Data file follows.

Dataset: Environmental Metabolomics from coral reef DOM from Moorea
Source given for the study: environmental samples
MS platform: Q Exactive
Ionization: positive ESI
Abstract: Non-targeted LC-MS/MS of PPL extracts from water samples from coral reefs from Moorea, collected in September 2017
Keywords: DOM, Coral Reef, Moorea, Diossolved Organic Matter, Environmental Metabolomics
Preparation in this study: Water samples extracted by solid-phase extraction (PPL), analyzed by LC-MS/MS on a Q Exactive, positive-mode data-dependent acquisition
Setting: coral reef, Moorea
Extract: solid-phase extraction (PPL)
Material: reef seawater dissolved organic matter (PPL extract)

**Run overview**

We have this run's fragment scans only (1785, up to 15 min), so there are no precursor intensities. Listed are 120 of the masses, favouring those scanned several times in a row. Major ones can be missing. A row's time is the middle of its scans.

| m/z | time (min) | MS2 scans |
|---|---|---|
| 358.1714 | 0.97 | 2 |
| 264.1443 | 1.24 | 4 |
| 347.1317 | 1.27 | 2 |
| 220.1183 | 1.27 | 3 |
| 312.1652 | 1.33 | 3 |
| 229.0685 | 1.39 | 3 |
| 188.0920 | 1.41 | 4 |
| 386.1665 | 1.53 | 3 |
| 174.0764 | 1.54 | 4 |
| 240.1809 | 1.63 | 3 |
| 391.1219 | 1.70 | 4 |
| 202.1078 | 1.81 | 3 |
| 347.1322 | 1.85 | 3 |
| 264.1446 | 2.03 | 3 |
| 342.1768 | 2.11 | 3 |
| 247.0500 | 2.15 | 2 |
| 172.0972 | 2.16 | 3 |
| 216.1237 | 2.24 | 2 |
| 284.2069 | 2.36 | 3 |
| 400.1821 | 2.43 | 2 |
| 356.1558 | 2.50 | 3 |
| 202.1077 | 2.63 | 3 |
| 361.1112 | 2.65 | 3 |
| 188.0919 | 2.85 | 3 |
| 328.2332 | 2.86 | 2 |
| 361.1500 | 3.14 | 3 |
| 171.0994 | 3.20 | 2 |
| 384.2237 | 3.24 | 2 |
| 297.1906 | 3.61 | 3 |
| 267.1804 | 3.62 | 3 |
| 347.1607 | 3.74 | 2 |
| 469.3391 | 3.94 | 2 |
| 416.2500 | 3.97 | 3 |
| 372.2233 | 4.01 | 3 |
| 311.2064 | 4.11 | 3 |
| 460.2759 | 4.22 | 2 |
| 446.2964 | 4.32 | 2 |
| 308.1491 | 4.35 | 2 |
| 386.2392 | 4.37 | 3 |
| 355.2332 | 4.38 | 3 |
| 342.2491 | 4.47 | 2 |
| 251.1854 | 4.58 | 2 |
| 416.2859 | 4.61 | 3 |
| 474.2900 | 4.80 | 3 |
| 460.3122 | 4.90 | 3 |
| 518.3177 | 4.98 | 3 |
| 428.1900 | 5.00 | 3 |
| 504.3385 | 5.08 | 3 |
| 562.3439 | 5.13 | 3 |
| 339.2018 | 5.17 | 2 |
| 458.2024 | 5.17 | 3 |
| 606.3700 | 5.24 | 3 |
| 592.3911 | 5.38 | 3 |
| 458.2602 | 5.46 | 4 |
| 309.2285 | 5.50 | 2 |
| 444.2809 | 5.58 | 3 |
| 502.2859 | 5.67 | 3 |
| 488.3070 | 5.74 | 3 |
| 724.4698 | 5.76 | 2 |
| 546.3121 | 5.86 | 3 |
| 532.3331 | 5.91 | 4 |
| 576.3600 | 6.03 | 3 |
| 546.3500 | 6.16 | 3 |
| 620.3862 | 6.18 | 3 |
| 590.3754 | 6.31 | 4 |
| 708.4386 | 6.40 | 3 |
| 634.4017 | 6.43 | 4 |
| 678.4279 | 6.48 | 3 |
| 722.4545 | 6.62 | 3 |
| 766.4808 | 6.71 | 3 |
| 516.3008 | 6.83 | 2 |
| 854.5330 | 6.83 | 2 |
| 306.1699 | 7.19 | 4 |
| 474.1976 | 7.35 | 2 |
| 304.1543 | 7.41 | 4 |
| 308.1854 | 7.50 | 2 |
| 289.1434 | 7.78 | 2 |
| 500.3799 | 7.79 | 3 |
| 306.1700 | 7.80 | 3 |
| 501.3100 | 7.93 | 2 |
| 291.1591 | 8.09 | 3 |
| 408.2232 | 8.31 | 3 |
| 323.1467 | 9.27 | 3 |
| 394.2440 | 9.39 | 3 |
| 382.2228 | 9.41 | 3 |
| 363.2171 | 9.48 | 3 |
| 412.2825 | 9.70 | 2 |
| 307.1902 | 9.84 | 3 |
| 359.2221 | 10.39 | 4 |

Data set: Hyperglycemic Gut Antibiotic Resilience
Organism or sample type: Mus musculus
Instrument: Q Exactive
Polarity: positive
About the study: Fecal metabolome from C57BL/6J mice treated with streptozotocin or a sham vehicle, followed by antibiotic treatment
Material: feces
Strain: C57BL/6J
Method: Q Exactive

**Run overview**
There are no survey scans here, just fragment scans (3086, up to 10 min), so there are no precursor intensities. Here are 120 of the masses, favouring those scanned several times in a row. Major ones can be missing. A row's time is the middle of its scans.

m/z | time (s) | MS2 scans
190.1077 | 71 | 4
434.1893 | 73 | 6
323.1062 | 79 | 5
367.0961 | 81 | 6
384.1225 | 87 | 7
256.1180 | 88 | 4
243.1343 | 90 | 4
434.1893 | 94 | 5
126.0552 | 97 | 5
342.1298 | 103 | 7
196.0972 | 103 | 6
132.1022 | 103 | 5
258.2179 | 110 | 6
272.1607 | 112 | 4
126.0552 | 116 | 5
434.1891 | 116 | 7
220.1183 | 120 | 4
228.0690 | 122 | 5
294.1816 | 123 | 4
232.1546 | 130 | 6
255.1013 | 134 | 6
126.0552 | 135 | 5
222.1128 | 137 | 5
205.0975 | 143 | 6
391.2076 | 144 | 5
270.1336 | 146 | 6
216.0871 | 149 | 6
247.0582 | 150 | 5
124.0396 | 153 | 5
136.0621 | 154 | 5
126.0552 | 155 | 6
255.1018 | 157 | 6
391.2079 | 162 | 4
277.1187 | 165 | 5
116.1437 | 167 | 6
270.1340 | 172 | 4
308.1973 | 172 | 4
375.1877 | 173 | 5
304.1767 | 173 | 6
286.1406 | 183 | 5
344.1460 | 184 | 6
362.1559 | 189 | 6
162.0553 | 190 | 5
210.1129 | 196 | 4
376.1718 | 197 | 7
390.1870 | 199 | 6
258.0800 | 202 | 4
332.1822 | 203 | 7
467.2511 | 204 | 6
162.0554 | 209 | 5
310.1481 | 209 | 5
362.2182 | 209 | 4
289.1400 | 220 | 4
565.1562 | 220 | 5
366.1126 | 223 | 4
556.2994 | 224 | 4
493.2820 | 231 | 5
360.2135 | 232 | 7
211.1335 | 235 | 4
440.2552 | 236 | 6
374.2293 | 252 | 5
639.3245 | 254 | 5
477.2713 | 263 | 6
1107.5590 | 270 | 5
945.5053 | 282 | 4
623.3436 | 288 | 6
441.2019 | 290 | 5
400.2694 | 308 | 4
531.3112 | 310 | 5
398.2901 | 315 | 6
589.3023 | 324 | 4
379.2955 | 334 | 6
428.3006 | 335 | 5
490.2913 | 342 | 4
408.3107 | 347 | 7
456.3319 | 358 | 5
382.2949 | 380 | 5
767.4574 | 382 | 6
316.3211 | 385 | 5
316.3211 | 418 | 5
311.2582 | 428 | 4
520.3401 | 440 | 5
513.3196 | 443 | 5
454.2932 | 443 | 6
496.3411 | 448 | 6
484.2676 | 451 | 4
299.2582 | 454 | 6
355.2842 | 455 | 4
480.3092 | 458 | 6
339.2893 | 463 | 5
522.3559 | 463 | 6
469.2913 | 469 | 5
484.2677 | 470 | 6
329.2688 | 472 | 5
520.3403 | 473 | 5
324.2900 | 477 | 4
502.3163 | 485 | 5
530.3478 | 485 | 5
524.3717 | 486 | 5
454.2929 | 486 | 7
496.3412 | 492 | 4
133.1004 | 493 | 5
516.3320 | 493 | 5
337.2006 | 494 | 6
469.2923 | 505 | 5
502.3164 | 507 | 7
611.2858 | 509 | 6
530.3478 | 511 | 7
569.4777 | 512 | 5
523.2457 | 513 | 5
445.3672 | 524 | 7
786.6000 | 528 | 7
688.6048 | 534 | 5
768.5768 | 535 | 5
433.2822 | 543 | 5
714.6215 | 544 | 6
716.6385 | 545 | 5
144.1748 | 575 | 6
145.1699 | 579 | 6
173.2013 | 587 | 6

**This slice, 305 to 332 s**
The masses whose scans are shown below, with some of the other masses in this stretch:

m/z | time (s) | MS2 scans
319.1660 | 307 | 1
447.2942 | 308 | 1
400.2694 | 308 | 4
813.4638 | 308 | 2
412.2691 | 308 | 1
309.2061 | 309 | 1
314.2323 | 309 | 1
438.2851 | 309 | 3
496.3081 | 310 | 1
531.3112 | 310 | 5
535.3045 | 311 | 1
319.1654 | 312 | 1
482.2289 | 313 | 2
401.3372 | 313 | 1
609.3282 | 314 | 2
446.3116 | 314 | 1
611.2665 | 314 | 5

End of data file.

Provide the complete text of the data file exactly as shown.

Dataset: Environmental Metabolomics from coral reef DOM from Moorea
Source given for the study: environmental samples
MS platform: Q Exactive
Ionization: positive ESI
Abstract: Non-targeted LC-MS/MS of PPL extracts from water samples from coral reefs from Moorea, collected in September 2017
Keywords: DOM, Coral Reef, Moorea, Diossolved Organic Matter, Environmental Metabolomics
Preparation in this study: Water samples extracted by solid-phase extraction (PPL), analyzed by LC-MS/MS on a Q Exactive, positive-mode data-dependent acquisition
Setting: coral reef, Moorea
Extract: solid-phase extraction (PPL)
Material: reef seawater dissolved organic matter (PPL extract)

**Run overview**

We have this run's fragment scans only (1785, up to 15 min), so there are no precursor intensities. Listed are 120 of the masses, favouring those scanned several times in a row. Major ones can be missing. A row's time is the middle of its scans.

| m/z | time (min) | MS2 scans |
|---|---|---|
| 358.1714 | 0.97 | 2 |
| 264.1443 | 1.24 | 4 |
| 347.1317 | 1.27 | 2 |
| 220.1183 | 1.27 | 3 |
| 312.1652 | 1.33 | 3 |
| 229.0685 | 1.39 | 3 |
| 188.0920 | 1.41 | 4 |
| 386.1665 | 1.53 | 3 |
| 174.0764 | 1.54 | 4 |
| 240.1809 | 1.63 | 3 |
| 391.1219 | 1.70 | 4 |
| 202.1078 | 1.81 | 3 |
| 347.1322 | 1.85 | 3 |
| 264.1446 | 2.03 | 3 |
| 342.1768 | 2.11 | 3 |
| 247.0500 | 2.15 | 2 |
| 172.0972 | 2.16 | 3 |
| 216.1237 | 2.24 | 2 |
| 284.2069 | 2.36 | 3 |
| 400.1821 | 2.43 | 2 |
| 356.1558 | 2.50 | 3 |
| 202.1077 | 2.63 | 3 |
| 361.1112 | 2.65 | 3 |
| 188.0919 | 2.85 | 3 |
| 328.2332 | 2.86 | 2 |
| 361.1500 | 3.14 | 3 |
| 171.0994 | 3.20 | 2 |
| 384.2237 | 3.24 | 2 |
| 297.1906 | 3.61 | 3 |
| 267.1804 | 3.62 | 3 |
| 347.1607 | 3.74 | 2 |
| 469.3391 | 3.94 | 2 |
| 416.2500 | 3.97 | 3 |
| 372.2233 | 4.01 | 3 |
| 311.2064 | 4.11 | 3 |
| 460.2759 | 4.22 | 2 |
| 446.2964 | 4.32 | 2 |
| 308.1491 | 4.35 | 2 |
| 386.2392 | 4.37 | 3 |
| 355.2332 | 4.38 | 3 |
| 342.2491 | 4.47 | 2 |
| 251.1854 | 4.58 | 2 |
| 416.2859 | 4.61 | 3 |
| 474.2900 | 4.80 | 3 |
| 460.3122 | 4.90 | 3 |
| 518.3177 | 4.98 | 3 |
| 428.1900 | 5.00 | 3 |
| 504.3385 | 5.08 | 3 |
| 562.3439 | 5.13 | 3 |
| 339.2018 | 5.17 | 2 |
| 458.2024 | 5.17 | 3 |
| 606.3700 | 5.24 | 3 |
| 592.3911 | 5.38 | 3 |
| 458.2602 | 5.46 | 4 |
| 309.2285 | 5.50 | 2 |
| 444.2809 | 5.58 | 3 |
| 502.2859 | 5.67 | 3 |
| 488.3070 | 5.74 | 3 |
| 724.4698 | 5.76 | 2 |
| 546.3121 | 5.86 | 3 |
| 532.3331 | 5.91 | 4 |
| 576.3600 | 6.03 | 3 |
| 546.3500 | 6.16 | 3 |
| 620.3862 | 6.18 | 3 |
| 590.3754 | 6.31 | 4 |
| 708.4386 | 6.40 | 3 |
| 634.4017 | 6.43 | 4 |
| 678.4279 | 6.48 | 3 |
| 722.4545 | 6.62 | 3 |
| 766.4808 | 6.71 | 3 |
| 516.3008 | 6.83 | 2 |
| 854.5330 | 6.83 | 2 |
| 306.1699 | 7.19 | 4 |
| 474.1976 | 7.35 | 2 |
| 304.1543 | 7.41 | 4 |
| 308.1854 | 7.50 | 2 |
| 289.1434 | 7.78 | 2 |
| 500.3799 | 7.79 | 3 |
| 306.1700 | 7.80 | 3 |
| 501.3100 | 7.93 | 2 |
| 291.1591 | 8.09 | 3 |
| 408.2232 | 8.31 | 3 |
| 323.1467 | 9.27 | 3 |
| 394.2440 | 9.39 | 3 |
| 382.2228 | 9.41 | 3 |
| 363.2171 | 9.48 | 3 |
| 412.2825 | 9.70 | 2 |
| 307.1902 | 9.84 | 3 |
| 359.2221 | 10.39 | 4 |

Data set: Hyperglycemic Gut Antibiotic Resilience
Organism or sample type: Mus musculus
Instrument: Q Exactive
Polarity: positive
About the study: Fecal metabolome from C57BL/6J mice treated with streptozotocin or a sham vehicle, followed by antibiotic treatment
Material: feces
Strain: C57BL/6J
Method: Q Exactive

**Run overview**
There are no survey scans here, just fragment scans (3086, up to 10 min), so there are no precursor intensities. Here are 120 of the masses, favouring those scanned several times in a row. Major ones can be missing. A row's time is the middle of its scans.

m/z | time (s) | MS2 scans
190.1077 | 71 | 4
434.1893 | 73 | 6
323.1062 | 79 | 5
367.0961 | 81 | 6
384.1225 | 87 | 7
256.1180 | 88 | 4
243.1343 | 90 | 4
434.1893 | 94 | 5
126.0552 | 97 | 5
342.1298 | 103 | 7
196.0972 | 103 | 6
132.1022 | 103 | 5
258.2179 | 110 | 6
272.1607 | 112 | 4
126.0552 | 116 | 5
434.1891 | 116 | 7
220.1183 | 120 | 4
228.0690 | 122 | 5
294.1816 | 123 | 4
232.1546 | 130 | 6
255.1013 | 134 | 6
126.0552 | 135 | 5
222.1128 | 137 | 5
205.0975 | 143 | 6
391.2076 | 144 | 5
270.1336 | 146 | 6
216.0871 | 149 | 6
247.0582 | 150 | 5
124.0396 | 153 | 5
136.0621 | 154 | 5
126.0552 | 155 | 6
255.1018 | 157 | 6
391.2079 | 162 | 4
277.1187 | 165 | 5
116.1437 | 167 | 6
270.1340 | 172 | 4
308.1973 | 172 | 4
375.1877 | 173 | 5
304.1767 | 173 | 6
286.1406 | 183 | 5
344.1460 | 184 | 6
362.1559 | 189 | 6
162.0553 | 190 | 5
210.1129 | 196 | 4
376.1718 | 197 | 7
390.1870 | 199 | 6
258.0800 | 202 | 4
332.1822 | 203 | 7
467.2511 | 204 | 6
162.0554 | 209 | 5
310.1481 | 209 | 5
362.2182 | 209 | 4
289.1400 | 220 | 4
565.1562 | 220 | 5
366.1126 | 223 | 4
556.2994 | 224 | 4
493.2820 | 231 | 5
360.2135 | 232 | 7
211.1335 | 235 | 4
440.2552 | 236 | 6
374.2293 | 252 | 5
639.3245 | 254 | 5
477.2713 | 263 | 6
1107.5590 | 270 | 5
945.5053 | 282 | 4
623.3436 | 288 | 6
441.2019 | 290 | 5
400.2694 | 308 | 4
531.3112 | 310 | 5
398.2901 | 315 | 6
589.3023 | 324 | 4
379.2955 | 334 | 6
428.3006 | 335 | 5
490.2913 | 342 | 4
408.3107 | 347 | 7
456.3319 | 358 | 5
382.2949 | 380 | 5
767.4574 | 382 | 6
316.3211 | 385 | 5
316.3211 | 418 | 5
311.2582 | 428 | 4
520.3401 | 440 | 5
513.3196 | 443 | 5
454.2932 | 443 | 6
496.3411 | 448 | 6
484.2676 | 451 | 4
299.2582 | 454 | 6
355.2842 | 455 | 4
480.3092 | 458 | 6
339.2893 | 463 | 5
522.3559 | 463 | 6
469.2913 | 469 | 5
484.2677 | 470 | 6
329.2688 | 472 | 5
520.3403 | 473 | 5
324.2900 | 477 | 4
502.3163 | 485 | 5
530.3478 | 485 | 5
524.3717 | 486 | 5
454.2929 | 486 | 7
496.3412 | 492 | 4
133.1004 | 493 | 5
516.3320 | 493 | 5
337.2006 | 494 | 6
469.2923 | 505 | 5
502.3164 | 507 | 7
611.2858 | 509 | 6
530.3478 | 511 | 7
569.4777 | 512 | 5
523.2457 | 513 | 5
445.3672 | 524 | 7
786.6000 | 528 | 7
688.6048 | 534 | 5
768.5768 | 535 | 5
433.2822 | 543 | 5
714.6215 | 544 | 6
716.6385 | 545 | 5
144.1748 | 575 | 6
145.1699 | 579 | 6
173.2013 | 587 | 6

**This slice, 305 to 332 s**
The masses whose scans are shown below, with some of the other masses in this stretch:

m/z | time (s) | MS2 scans
319.1660 | 307 | 1
447.2942 | 308 | 1
400.2694 | 308 | 4
813.4638 | 308 | 2
412.2691 | 308 | 1
309.2061 | 309 | 1
314.2323 | 309 | 1
438.2851 | 309 | 3
496.3081 | 310 | 1
531.3112 | 310 | 5
535.3045 | 311 | 1
319.1654 | 312 | 1
482.2289 | 313 | 2
401.3372 | 313 | 1
609.3282 | 314 | 2
446.3116 | 314 | 1
611.2665 | 314 | 5